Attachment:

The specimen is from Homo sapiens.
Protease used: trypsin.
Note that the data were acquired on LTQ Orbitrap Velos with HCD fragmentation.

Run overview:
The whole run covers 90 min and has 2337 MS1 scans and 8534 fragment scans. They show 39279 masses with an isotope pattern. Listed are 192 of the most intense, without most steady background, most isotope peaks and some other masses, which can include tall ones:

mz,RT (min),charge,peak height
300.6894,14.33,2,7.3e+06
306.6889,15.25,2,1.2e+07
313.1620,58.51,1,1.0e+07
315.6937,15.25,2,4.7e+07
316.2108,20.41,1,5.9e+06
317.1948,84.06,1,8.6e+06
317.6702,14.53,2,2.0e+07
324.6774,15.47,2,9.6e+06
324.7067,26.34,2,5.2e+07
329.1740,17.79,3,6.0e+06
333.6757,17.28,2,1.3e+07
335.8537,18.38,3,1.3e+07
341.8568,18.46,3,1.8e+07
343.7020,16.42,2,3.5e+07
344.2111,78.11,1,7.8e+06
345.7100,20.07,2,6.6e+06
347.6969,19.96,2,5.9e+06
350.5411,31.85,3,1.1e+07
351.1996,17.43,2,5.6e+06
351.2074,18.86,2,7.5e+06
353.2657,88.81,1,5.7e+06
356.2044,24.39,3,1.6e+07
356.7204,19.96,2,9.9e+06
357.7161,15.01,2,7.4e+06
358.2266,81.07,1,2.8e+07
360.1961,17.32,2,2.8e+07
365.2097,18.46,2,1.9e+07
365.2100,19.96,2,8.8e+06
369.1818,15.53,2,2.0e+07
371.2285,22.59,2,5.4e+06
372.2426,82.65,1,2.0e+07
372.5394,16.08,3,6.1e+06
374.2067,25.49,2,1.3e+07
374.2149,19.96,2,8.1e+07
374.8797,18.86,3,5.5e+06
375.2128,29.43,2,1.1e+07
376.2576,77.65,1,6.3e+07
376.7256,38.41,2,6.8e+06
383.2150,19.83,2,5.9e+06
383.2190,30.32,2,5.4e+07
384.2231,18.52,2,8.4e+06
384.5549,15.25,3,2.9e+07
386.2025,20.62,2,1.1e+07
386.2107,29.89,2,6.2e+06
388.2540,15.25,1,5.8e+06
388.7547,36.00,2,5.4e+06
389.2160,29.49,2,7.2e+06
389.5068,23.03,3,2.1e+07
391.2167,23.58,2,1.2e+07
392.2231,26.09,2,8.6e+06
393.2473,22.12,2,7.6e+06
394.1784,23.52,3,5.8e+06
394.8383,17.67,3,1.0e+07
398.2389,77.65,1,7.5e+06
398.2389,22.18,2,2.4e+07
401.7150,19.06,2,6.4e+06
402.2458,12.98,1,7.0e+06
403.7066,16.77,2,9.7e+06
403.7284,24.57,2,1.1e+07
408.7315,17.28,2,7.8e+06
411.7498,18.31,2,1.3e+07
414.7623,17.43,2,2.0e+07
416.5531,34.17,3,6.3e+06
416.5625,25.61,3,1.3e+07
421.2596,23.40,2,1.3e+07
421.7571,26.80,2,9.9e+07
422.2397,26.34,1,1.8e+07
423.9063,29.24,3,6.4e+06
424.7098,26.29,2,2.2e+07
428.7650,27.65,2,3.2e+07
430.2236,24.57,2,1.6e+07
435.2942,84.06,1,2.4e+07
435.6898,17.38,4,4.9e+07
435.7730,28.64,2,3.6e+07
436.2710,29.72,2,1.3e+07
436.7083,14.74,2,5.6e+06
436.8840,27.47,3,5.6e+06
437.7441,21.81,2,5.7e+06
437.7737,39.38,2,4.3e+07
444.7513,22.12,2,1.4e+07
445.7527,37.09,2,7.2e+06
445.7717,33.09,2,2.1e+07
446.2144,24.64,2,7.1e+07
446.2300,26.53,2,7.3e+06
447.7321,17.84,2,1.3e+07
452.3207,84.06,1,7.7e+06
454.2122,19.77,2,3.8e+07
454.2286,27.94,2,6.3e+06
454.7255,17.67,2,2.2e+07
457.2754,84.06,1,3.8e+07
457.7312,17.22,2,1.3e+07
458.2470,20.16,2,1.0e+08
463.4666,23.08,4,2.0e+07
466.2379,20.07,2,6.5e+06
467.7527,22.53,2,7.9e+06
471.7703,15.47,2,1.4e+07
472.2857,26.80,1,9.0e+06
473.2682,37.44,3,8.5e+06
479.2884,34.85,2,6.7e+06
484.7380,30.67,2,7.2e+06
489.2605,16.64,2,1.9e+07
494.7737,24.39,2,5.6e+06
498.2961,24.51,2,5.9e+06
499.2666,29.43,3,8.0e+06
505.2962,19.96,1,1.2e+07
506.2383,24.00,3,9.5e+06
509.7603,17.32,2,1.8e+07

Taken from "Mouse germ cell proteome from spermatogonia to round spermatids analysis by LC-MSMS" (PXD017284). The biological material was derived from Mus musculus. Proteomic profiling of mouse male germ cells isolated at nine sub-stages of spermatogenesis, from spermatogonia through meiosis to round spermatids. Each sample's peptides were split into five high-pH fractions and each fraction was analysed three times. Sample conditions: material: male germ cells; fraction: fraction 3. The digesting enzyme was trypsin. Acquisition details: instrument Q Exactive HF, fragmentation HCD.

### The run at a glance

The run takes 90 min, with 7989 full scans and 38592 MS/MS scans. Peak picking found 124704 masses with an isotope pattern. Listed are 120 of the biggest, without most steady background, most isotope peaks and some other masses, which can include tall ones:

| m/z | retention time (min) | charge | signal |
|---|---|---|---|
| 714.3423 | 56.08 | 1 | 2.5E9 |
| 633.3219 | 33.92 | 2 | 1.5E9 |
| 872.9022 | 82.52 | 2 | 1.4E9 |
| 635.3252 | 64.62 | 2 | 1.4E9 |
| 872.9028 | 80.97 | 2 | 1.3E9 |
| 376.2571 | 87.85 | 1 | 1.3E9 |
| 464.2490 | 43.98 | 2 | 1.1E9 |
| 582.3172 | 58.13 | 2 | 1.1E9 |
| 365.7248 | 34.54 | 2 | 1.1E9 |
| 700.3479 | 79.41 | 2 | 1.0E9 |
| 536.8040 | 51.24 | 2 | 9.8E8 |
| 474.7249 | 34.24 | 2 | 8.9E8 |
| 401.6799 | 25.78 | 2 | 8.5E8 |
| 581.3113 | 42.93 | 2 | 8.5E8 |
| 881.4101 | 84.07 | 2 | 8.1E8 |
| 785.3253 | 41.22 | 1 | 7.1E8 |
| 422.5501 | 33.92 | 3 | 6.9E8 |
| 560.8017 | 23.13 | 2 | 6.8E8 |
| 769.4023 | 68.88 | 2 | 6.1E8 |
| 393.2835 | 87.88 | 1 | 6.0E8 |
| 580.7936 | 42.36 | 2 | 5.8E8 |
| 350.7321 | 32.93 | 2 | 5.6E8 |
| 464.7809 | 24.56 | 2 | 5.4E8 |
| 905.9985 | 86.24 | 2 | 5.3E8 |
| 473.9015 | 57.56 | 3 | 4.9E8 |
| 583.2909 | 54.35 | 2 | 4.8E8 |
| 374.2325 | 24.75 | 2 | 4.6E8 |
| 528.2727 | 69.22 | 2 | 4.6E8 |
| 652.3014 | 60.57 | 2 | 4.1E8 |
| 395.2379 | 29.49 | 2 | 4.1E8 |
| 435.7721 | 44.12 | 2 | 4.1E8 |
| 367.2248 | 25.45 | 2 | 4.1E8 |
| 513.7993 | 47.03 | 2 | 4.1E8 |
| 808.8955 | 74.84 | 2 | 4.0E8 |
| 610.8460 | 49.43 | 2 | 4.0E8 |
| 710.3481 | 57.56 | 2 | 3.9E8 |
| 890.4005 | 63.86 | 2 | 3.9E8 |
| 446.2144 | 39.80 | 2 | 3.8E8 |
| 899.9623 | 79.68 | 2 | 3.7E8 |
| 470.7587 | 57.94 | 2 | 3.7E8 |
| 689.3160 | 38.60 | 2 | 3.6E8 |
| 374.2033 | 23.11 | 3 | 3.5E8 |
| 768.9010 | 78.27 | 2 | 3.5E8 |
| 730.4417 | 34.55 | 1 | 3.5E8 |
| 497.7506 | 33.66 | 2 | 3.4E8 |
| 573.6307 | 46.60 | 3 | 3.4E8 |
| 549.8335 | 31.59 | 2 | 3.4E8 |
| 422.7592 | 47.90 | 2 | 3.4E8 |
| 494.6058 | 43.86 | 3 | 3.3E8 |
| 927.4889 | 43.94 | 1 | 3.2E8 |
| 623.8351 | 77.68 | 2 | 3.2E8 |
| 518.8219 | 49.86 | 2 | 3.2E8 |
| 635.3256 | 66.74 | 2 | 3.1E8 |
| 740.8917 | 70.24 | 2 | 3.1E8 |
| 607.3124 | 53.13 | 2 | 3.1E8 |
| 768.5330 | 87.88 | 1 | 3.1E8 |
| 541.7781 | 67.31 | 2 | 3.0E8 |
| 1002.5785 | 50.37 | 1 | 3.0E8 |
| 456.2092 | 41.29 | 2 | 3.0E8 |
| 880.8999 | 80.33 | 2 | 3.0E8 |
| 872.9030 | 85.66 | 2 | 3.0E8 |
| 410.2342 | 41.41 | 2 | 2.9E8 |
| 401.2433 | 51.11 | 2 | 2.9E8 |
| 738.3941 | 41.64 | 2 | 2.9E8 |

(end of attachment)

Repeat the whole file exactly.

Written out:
The specimen is from Homo sapiens.
Protease used: trypsin.
Note that the data were acquired on LTQ Orbitrap Velos with HCD fragmentation.

Run overview:
The whole run covers 90 min and has 2337 MS1 scans and 8534 fragment scans. They show 39279 masses with an isotope pattern. Listed are 192 of the most intense, without most steady background, most isotope peaks and some other masses, which can include tall ones:

mz,RT (min),charge,peak height
300.6894,14.33,2,7.3e+06
306.6889,15.25,2,1.2e+07
313.1620,58.51,1,1.0e+07
315.6937,15.25,2,4.7e+07
316.2108,20.41,1,5.9e+06
317.1948,84.06,1,8.6e+06
317.6702,14.53,2,2.0e+07
324.6774,15.47,2,9.6e+06
324.7067,26.34,2,5.2e+07
329.1740,17.79,3,6.0e+06
333.6757,17.28,2,1.3e+07
335.8537,18.38,3,1.3e+07
341.8568,18.46,3,1.8e+07
343.7020,16.42,2,3.5e+07
344.2111,78.11,1,7.8e+06
345.7100,20.07,2,6.6e+06
347.6969,19.96,2,5.9e+06
350.5411,31.85,3,1.1e+07
351.1996,17.43,2,5.6e+06
351.2074,18.86,2,7.5e+06
353.2657,88.81,1,5.7e+06
356.2044,24.39,3,1.6e+07
356.7204,19.96,2,9.9e+06
357.7161,15.01,2,7.4e+06
358.2266,81.07,1,2.8e+07
360.1961,17.32,2,2.8e+07
365.2097,18.46,2,1.9e+07
365.2100,19.96,2,8.8e+06
369.1818,15.53,2,2.0e+07
371.2285,22.59,2,5.4e+06
372.2426,82.65,1,2.0e+07
372.5394,16.08,3,6.1e+06
374.2067,25.49,2,1.3e+07
374.2149,19.96,2,8.1e+07
374.8797,18.86,3,5.5e+06
375.2128,29.43,2,1.1e+07
376.2576,77.65,1,6.3e+07
376.7256,38.41,2,6.8e+06
383.2150,19.83,2,5.9e+06
383.2190,30.32,2,5.4e+07
384.2231,18.52,2,8.4e+06
384.5549,15.25,3,2.9e+07
386.2025,20.62,2,1.1e+07
386.2107,29.89,2,6.2e+06
388.2540,15.25,1,5.8e+06
388.7547,36.00,2,5.4e+06
389.2160,29.49,2,7.2e+06
389.5068,23.03,3,2.1e+07
391.2167,23.58,2,1.2e+07
392.2231,26.09,2,8.6e+06
393.2473,22.12,2,7.6e+06
394.1784,23.52,3,5.8e+06
394.8383,17.67,3,1.0e+07
398.2389,77.65,1,7.5e+06
398.2389,22.18,2,2.4e+07
401.7150,19.06,2,6.4e+06
402.2458,12.98,1,7.0e+06
403.7066,16.77,2,9.7e+06
403.7284,24.57,2,1.1e+07
408.7315,17.28,2,7.8e+06
411.7498,18.31,2,1.3e+07
414.7623,17.43,2,2.0e+07
416.5531,34.17,3,6.3e+06
416.5625,25.61,3,1.3e+07
421.2596,23.40,2,1.3e+07
421.7571,26.80,2,9.9e+07
422.2397,26.34,1,1.8e+07
423.9063,29.24,3,6.4e+06
424.7098,26.29,2,2.2e+07
428.7650,27.65,2,3.2e+07
430.2236,24.57,2,1.6e+07
435.2942,84.06,1,2.4e+07
435.6898,17.38,4,4.9e+07
435.7730,28.64,2,3.6e+07
436.2710,29.72,2,1.3e+07
436.7083,14.74,2,5.6e+06
436.8840,27.47,3,5.6e+06
437.7441,21.81,2,5.7e+06
437.7737,39.38,2,4.3e+07
444.7513,22.12,2,1.4e+07
445.7527,37.09,2,7.2e+06
445.7717,33.09,2,2.1e+07
446.2144,24.64,2,7.1e+07
446.2300,26.53,2,7.3e+06
447.7321,17.84,2,1.3e+07
452.3207,84.06,1,7.7e+06
454.2122,19.77,2,3.8e+07
454.2286,27.94,2,6.3e+06
454.7255,17.67,2,2.2e+07
457.2754,84.06,1,3.8e+07
457.7312,17.22,2,1.3e+07
458.2470,20.16,2,1.0e+08
463.4666,23.08,4,2.0e+07
466.2379,20.07,2,6.5e+06
467.7527,22.53,2,7.9e+06
471.7703,15.47,2,1.4e+07
472.2857,26.80,1,9.0e+06
473.2682,37.44,3,8.5e+06
479.2884,34.85,2,6.7e+06
484.7380,30.67,2,7.2e+06
489.2605,16.64,2,1.9e+07
494.7737,24.39,2,5.6e+06
498.2961,24.51,2,5.9e+06
499.2666,29.43,3,8.0e+06
505.2962,19.96,1,1.2e+07
506.2383,24.00,3,9.5e+06
509.7603,17.32,2,1.8e+07

Taken from "Mouse germ cell proteome from spermatogonia to round spermatids analysis by LC-MSMS" (PXD017284). The biological material was derived from Mus musculus. Proteomic profiling of mouse male germ cells isolated at nine sub-stages of spermatogenesis, from spermatogonia through meiosis to round spermatids. Each sample's peptides were split into five high-pH fractions and each fraction was analysed three times. Sample conditions: material: male germ cells; fraction: fraction 3. The digesting enzyme was trypsin. Acquisition details: instrument Q Exactive HF, fragmentation HCD.

### The run at a glance

The run takes 90 min, with 7989 full scans and 38592 MS/MS scans. Peak picking found 124704 masses with an isotope pattern. Listed are 120 of the biggest, without most steady background, most isotope peaks and some other masses, which can include tall ones:

| m/z | retention time (min) | charge | signal |
|---|---|---|---|
| 714.3423 | 56.08 | 1 | 2.5E9 |
| 633.3219 | 33.92 | 2 | 1.5E9 |
| 872.9022 | 82.52 | 2 | 1.4E9 |
| 635.3252 | 64.62 | 2 | 1.4E9 |
| 872.9028 | 80.97 | 2 | 1.3E9 |
| 376.2571 | 87.85 | 1 | 1.3E9 |
| 464.2490 | 43.98 | 2 | 1.1E9 |
| 582.3172 | 58.13 | 2 | 1.1E9 |
| 365.7248 | 34.54 | 2 | 1.1E9 |
| 700.3479 | 79.41 | 2 | 1.0E9 |
| 536.8040 | 51.24 | 2 | 9.8E8 |
| 474.7249 | 34.24 | 2 | 8.9E8 |
| 401.6799 | 25.78 | 2 | 8.5E8 |
| 581.3113 | 42.93 | 2 | 8.5E8 |
| 881.4101 | 84.07 | 2 | 8.1E8 |
| 785.3253 | 41.22 | 1 | 7.1E8 |
| 422.5501 | 33.92 | 3 | 6.9E8 |
| 560.8017 | 23.13 | 2 | 6.8E8 |
| 769.4023 | 68.88 | 2 | 6.1E8 |
| 393.2835 | 87.88 | 1 | 6.0E8 |
| 580.7936 | 42.36 | 2 | 5.8E8 |
| 350.7321 | 32.93 | 2 | 5.6E8 |
| 464.7809 | 24.56 | 2 | 5.4E8 |
| 905.9985 | 86.24 | 2 | 5.3E8 |
| 473.9015 | 57.56 | 3 | 4.9E8 |
| 583.2909 | 54.35 | 2 | 4.8E8 |
| 374.2325 | 24.75 | 2 | 4.6E8 |
| 528.2727 | 69.22 | 2 | 4.6E8 |
| 652.3014 | 60.57 | 2 | 4.1E8 |
| 395.2379 | 29.49 | 2 | 4.1E8 |
| 435.7721 | 44.12 | 2 | 4.1E8 |
| 367.2248 | 25.45 | 2 | 4.1E8 |
| 513.7993 | 47.03 | 2 | 4.1E8 |
| 808.8955 | 74.84 | 2 | 4.0E8 |
| 610.8460 | 49.43 | 2 | 4.0E8 |
| 710.3481 | 57.56 | 2 | 3.9E8 |
| 890.4005 | 63.86 | 2 | 3.9E8 |
| 446.2144 | 39.80 | 2 | 3.8E8 |
| 899.9623 | 79.68 | 2 | 3.7E8 |
| 470.7587 | 57.94 | 2 | 3.7E8 |
| 689.3160 | 38.60 | 2 | 3.6E8 |
| 374.2033 | 23.11 | 3 | 3.5E8 |
| 768.9010 | 78.27 | 2 | 3.5E8 |
| 730.4417 | 34.55 | 1 | 3.5E8 |
| 497.7506 | 33.66 | 2 | 3.4E8 |
| 573.6307 | 46.60 | 3 | 3.4E8 |
| 549.8335 | 31.59 | 2 | 3.4E8 |
| 422.7592 | 47.90 | 2 | 3.4E8 |
| 494.6058 | 43.86 | 3 | 3.3E8 |
| 927.4889 | 43.94 | 1 | 3.2E8 |
| 623.8351 | 77.68 | 2 | 3.2E8 |
| 518.8219 | 49.86 | 2 | 3.2E8 |
| 635.3256 | 66.74 | 2 | 3.1E8 |
| 740.8917 | 70.24 | 2 | 3.1E8 |
| 607.3124 | 53.13 | 2 | 3.1E8 |
| 768.5330 | 87.88 | 1 | 3.1E8 |
| 541.7781 | 67.31 | 2 | 3.0E8 |
| 1002.5785 | 50.37 | 1 | 3.0E8 |
| 456.2092 | 41.29 | 2 | 3.0E8 |
| 880.8999 | 80.33 | 2 | 3.0E8 |
| 872.9030 | 85.66 | 2 | 3.0E8 |
| 410.2342 | 41.41 | 2 | 2.9E8 |
| 401.2433 | 51.11 | 2 | 2.9E8 |
| 738.3941 | 41.64 | 2 | 2.9E8 |